Good morning … Happy First Sunday of Advent!
Cor Unum Abbey is lighting today the first candle of Advent, and together we will be celebrating the joys of a true Advent season, a waiting not for presents or parties but for the coming of the Lord Jesus, into the world, into our hearts, and very truly into His rightful majesty on earth.
There will be presents and there will be parties, but oh, gracious Lord, let there be an Advent in our lives of the fullness of purpose and praise and power, too. It is to us You gave power to become the sons of God, and it is around your table we gather.
If your Advent wreath is ready to go, you will light the first candle tonight, perhaps at sunset or at dinner … that was always our tradition. That first candle burns each night for the first week during dinnertime, and it shrinks a little, of course, each night. Then the second, third, and fourth, and there they stand like glowing Christmas soldiers lined up by height! If you don’t have an Advent wreath, you can just light a candle, or get creative. Online sources show Advent wreaths made of candles in mason jars and milk bottles or just four candles in different holders.
The traditional colors are pink and purple, the purple for royalty and the pink for the hope of coming joy, but use whatever colors you wish. Traditionally, it is the THIRD candle, the Shepherd’s Candle, that has it’s own color. We will talk more about these things in the weeks ahead. In the meantime, here is a prophecy and a prayer for you to recite tonight, on this first Advent Sunday of 2014.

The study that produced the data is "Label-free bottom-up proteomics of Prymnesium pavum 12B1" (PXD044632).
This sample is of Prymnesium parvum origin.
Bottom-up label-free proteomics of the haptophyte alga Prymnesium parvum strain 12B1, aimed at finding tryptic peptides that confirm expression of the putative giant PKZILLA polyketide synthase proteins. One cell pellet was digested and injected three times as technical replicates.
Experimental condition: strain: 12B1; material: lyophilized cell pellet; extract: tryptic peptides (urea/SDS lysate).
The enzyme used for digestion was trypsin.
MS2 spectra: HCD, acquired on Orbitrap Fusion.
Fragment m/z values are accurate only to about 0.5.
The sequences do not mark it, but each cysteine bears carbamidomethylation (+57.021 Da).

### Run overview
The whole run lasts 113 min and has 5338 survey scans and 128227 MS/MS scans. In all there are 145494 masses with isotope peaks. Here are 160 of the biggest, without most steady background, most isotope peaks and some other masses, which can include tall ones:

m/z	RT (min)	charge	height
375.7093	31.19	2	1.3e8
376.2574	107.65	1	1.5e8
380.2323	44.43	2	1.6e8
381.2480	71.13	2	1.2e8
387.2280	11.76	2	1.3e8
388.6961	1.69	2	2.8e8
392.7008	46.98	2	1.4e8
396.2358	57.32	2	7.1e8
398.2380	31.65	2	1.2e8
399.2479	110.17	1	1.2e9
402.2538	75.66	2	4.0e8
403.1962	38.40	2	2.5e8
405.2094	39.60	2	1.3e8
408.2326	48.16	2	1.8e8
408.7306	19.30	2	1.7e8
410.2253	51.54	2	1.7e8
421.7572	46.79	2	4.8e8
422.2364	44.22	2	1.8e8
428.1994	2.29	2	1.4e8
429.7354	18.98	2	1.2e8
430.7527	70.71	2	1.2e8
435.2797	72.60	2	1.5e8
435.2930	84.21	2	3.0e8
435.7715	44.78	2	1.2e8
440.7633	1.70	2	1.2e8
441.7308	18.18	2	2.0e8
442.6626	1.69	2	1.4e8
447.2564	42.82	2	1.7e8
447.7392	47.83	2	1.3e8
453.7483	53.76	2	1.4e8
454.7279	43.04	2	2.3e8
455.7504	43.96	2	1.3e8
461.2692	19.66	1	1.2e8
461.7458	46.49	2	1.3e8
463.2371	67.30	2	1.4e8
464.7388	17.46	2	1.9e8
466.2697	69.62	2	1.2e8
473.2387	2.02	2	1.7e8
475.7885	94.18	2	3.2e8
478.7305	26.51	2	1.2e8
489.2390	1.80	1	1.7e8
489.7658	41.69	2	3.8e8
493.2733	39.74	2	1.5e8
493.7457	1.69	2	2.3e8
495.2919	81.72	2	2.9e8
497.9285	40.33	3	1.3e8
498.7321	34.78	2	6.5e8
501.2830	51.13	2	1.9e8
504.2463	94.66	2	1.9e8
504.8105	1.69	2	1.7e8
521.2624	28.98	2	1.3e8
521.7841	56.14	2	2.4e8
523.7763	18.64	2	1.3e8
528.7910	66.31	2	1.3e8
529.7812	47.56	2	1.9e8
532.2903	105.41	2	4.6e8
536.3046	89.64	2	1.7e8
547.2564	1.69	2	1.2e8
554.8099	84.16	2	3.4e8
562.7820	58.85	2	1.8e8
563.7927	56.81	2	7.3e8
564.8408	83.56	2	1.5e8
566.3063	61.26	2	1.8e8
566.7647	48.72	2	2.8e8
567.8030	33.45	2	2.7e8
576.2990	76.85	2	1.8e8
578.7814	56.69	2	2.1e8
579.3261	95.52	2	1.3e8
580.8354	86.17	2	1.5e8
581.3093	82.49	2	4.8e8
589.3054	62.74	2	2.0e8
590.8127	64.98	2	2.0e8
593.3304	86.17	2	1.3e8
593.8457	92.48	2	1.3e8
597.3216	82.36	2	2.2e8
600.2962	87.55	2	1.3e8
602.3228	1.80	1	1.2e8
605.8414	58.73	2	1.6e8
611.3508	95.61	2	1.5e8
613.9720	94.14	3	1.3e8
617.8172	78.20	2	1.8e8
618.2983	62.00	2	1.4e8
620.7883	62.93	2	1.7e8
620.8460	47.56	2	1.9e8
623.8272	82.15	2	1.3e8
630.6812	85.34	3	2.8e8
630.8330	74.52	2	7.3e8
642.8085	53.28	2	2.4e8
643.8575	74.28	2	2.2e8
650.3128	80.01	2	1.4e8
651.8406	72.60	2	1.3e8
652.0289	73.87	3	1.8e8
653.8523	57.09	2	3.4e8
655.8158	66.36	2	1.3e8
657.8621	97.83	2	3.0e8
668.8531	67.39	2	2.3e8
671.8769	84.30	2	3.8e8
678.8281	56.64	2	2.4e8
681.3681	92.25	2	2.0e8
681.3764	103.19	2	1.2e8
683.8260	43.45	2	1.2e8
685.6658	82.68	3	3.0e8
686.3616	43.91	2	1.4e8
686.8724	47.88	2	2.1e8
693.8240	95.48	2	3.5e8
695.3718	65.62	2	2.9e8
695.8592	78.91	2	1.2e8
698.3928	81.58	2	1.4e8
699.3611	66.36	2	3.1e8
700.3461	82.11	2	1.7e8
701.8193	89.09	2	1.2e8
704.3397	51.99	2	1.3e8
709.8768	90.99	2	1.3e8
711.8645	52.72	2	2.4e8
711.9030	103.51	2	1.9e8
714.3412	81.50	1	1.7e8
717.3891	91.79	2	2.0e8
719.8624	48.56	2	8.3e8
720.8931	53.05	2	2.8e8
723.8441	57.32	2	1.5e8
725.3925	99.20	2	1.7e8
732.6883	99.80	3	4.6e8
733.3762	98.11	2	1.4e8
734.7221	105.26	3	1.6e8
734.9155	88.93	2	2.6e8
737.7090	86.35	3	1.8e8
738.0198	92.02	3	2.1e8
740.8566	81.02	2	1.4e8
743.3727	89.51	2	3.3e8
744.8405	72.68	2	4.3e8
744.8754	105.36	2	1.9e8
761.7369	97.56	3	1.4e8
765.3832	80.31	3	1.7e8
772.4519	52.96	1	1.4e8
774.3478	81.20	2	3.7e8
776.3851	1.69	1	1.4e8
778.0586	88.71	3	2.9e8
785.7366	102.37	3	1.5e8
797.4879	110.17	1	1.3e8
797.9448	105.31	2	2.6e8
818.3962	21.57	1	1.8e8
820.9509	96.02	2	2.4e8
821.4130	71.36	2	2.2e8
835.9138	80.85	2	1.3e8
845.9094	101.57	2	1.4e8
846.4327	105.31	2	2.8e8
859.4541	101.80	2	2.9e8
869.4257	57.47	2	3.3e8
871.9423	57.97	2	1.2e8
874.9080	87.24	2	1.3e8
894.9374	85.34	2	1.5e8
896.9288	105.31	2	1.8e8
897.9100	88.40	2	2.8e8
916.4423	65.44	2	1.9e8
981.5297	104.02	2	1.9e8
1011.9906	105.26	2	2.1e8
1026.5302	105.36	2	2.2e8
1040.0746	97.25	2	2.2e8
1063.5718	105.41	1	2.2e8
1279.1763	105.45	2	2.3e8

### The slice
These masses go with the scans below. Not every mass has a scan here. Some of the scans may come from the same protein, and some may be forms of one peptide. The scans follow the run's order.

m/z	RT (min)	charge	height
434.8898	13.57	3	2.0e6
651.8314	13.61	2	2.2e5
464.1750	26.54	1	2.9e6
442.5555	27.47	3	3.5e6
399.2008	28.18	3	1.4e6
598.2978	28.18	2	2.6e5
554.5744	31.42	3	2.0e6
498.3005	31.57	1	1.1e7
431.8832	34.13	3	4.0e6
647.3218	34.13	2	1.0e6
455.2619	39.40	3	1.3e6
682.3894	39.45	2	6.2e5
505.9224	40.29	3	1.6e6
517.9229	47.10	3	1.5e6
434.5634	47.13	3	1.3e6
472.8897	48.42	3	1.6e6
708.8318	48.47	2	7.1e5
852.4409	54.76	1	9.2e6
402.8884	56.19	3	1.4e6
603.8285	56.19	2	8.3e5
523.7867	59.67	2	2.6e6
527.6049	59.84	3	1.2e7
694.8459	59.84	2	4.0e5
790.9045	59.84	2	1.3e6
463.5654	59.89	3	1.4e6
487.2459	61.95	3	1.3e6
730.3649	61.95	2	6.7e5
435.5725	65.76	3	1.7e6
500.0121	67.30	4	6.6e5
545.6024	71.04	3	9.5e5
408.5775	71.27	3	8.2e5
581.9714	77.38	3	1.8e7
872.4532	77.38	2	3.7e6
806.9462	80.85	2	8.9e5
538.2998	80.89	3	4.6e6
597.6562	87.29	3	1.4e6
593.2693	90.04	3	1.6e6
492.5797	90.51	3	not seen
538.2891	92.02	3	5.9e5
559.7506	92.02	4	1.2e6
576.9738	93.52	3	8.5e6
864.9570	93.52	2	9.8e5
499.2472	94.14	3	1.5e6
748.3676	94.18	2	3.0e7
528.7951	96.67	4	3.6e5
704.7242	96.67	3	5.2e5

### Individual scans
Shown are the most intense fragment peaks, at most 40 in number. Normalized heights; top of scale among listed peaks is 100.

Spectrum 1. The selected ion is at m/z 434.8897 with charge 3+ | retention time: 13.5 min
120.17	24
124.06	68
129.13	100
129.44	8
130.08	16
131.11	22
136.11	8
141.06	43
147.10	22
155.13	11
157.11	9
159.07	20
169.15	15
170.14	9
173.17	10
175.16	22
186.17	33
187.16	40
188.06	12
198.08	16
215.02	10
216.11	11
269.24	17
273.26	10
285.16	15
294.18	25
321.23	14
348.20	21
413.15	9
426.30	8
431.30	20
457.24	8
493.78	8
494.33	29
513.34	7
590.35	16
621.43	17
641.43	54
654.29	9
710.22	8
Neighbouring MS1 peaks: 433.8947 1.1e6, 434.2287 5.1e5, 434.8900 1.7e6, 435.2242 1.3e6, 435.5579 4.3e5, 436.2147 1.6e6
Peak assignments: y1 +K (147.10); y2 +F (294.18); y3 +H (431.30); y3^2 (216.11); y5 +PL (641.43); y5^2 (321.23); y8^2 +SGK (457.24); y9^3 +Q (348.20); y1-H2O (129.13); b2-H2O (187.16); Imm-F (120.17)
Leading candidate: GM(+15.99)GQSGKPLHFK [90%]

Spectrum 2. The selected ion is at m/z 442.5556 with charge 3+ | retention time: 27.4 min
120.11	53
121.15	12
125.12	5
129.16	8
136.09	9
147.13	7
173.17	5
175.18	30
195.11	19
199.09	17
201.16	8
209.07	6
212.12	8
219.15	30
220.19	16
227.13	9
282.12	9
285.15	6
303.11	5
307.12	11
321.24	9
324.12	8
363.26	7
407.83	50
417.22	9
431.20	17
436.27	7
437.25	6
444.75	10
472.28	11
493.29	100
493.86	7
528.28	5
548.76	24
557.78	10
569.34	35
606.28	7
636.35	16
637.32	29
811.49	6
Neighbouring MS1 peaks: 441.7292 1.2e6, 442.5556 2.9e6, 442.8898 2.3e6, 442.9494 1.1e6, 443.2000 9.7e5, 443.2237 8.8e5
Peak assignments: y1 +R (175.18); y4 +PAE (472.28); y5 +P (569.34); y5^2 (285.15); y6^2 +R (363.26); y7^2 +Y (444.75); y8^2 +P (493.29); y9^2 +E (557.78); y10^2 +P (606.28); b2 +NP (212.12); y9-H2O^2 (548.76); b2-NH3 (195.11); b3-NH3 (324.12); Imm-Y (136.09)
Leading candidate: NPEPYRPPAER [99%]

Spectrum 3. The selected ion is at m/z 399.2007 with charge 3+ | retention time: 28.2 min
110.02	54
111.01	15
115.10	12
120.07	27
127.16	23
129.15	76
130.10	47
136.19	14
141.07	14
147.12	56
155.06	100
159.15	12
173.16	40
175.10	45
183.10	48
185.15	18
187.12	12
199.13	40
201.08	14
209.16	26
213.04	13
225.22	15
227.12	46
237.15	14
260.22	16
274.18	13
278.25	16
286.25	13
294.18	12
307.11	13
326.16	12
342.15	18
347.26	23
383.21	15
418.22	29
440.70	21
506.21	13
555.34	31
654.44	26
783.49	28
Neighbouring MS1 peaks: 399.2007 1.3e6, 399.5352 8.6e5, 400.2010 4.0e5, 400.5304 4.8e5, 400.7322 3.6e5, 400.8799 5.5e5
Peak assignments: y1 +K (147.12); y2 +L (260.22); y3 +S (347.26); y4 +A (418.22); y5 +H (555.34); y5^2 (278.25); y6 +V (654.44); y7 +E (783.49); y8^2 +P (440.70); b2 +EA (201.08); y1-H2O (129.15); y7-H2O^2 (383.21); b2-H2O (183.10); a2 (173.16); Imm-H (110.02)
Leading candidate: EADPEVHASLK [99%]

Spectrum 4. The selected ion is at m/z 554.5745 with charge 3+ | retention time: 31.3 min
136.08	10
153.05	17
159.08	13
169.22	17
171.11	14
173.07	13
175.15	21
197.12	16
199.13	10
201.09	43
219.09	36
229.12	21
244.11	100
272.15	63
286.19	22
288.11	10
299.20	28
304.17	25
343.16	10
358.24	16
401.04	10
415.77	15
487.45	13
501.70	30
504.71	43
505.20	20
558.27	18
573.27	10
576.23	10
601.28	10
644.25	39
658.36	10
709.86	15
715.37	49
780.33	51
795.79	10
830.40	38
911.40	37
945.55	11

The first candle is the Candle of Prophecy and Hope, and it’s principle Scripture is from Romans 15:12, 13, quoting the prophet Isaiah:
“The Root of Jesse will spring up,
one who will arise to rule over the nations;
in him the Gentiles will hope.”
May the God of hope fill you with all joy and peace as you trust in him, so that you may overflow with hope by the power of the Holy Spirit.”
You could preach to your children for an hour on those words! One of the glories of Advent is that it does in tiny morsels what even a Christmas Eve reading of the Gospel portions of the Nativity might not do as effectively, although that’s a grand tradition, too. (My brother-in-law used to sit down on the floor with his sons and my sister and read the Christmas Story to them every year, and I can still remember their faces, and those of my own children when we visited, in wonder as though they had been present at the event.)
Advent readings bring us back each evening before Christmas Day to the stable, to Bethlehem, to God’s faithfulness to His people, to the political climate and Herod’s horrible fears and jealousies and the mercilessness of the Roman conquerors, to our own need, and the triumph of the love of God in the gift of His Son.
The second candle is the Bethlehem Candle, or the Candle of Preparation and Peace.
The third is the Shepherds’ Candle, or the Candle of Joy.
The fourth is the Angel Candle, of the Candle of Love. Or, we may choose to call it the Candle of the Star, the illumination that brought the Magi to Bethlehem some time later.
The fifth candle, when it is used in the center, is lighted on Christmas Eve or Christmas Day, and it is the Christ Candle.
You can imagine what joys of Biblical truth and blessing and hope await.
I hope you will join in. Yours can be as elaborate or as simple a wreath and tradition as you wish, but best of all, as I heard in church last night, would be to give to the Lord an extra 15 minutes of your day to give Him thanks and praise His love in giving us a reason to celebrate every day of the year, now and forever. Amen.
photo courtesy of Isabella’s, Denmark, on Pinterest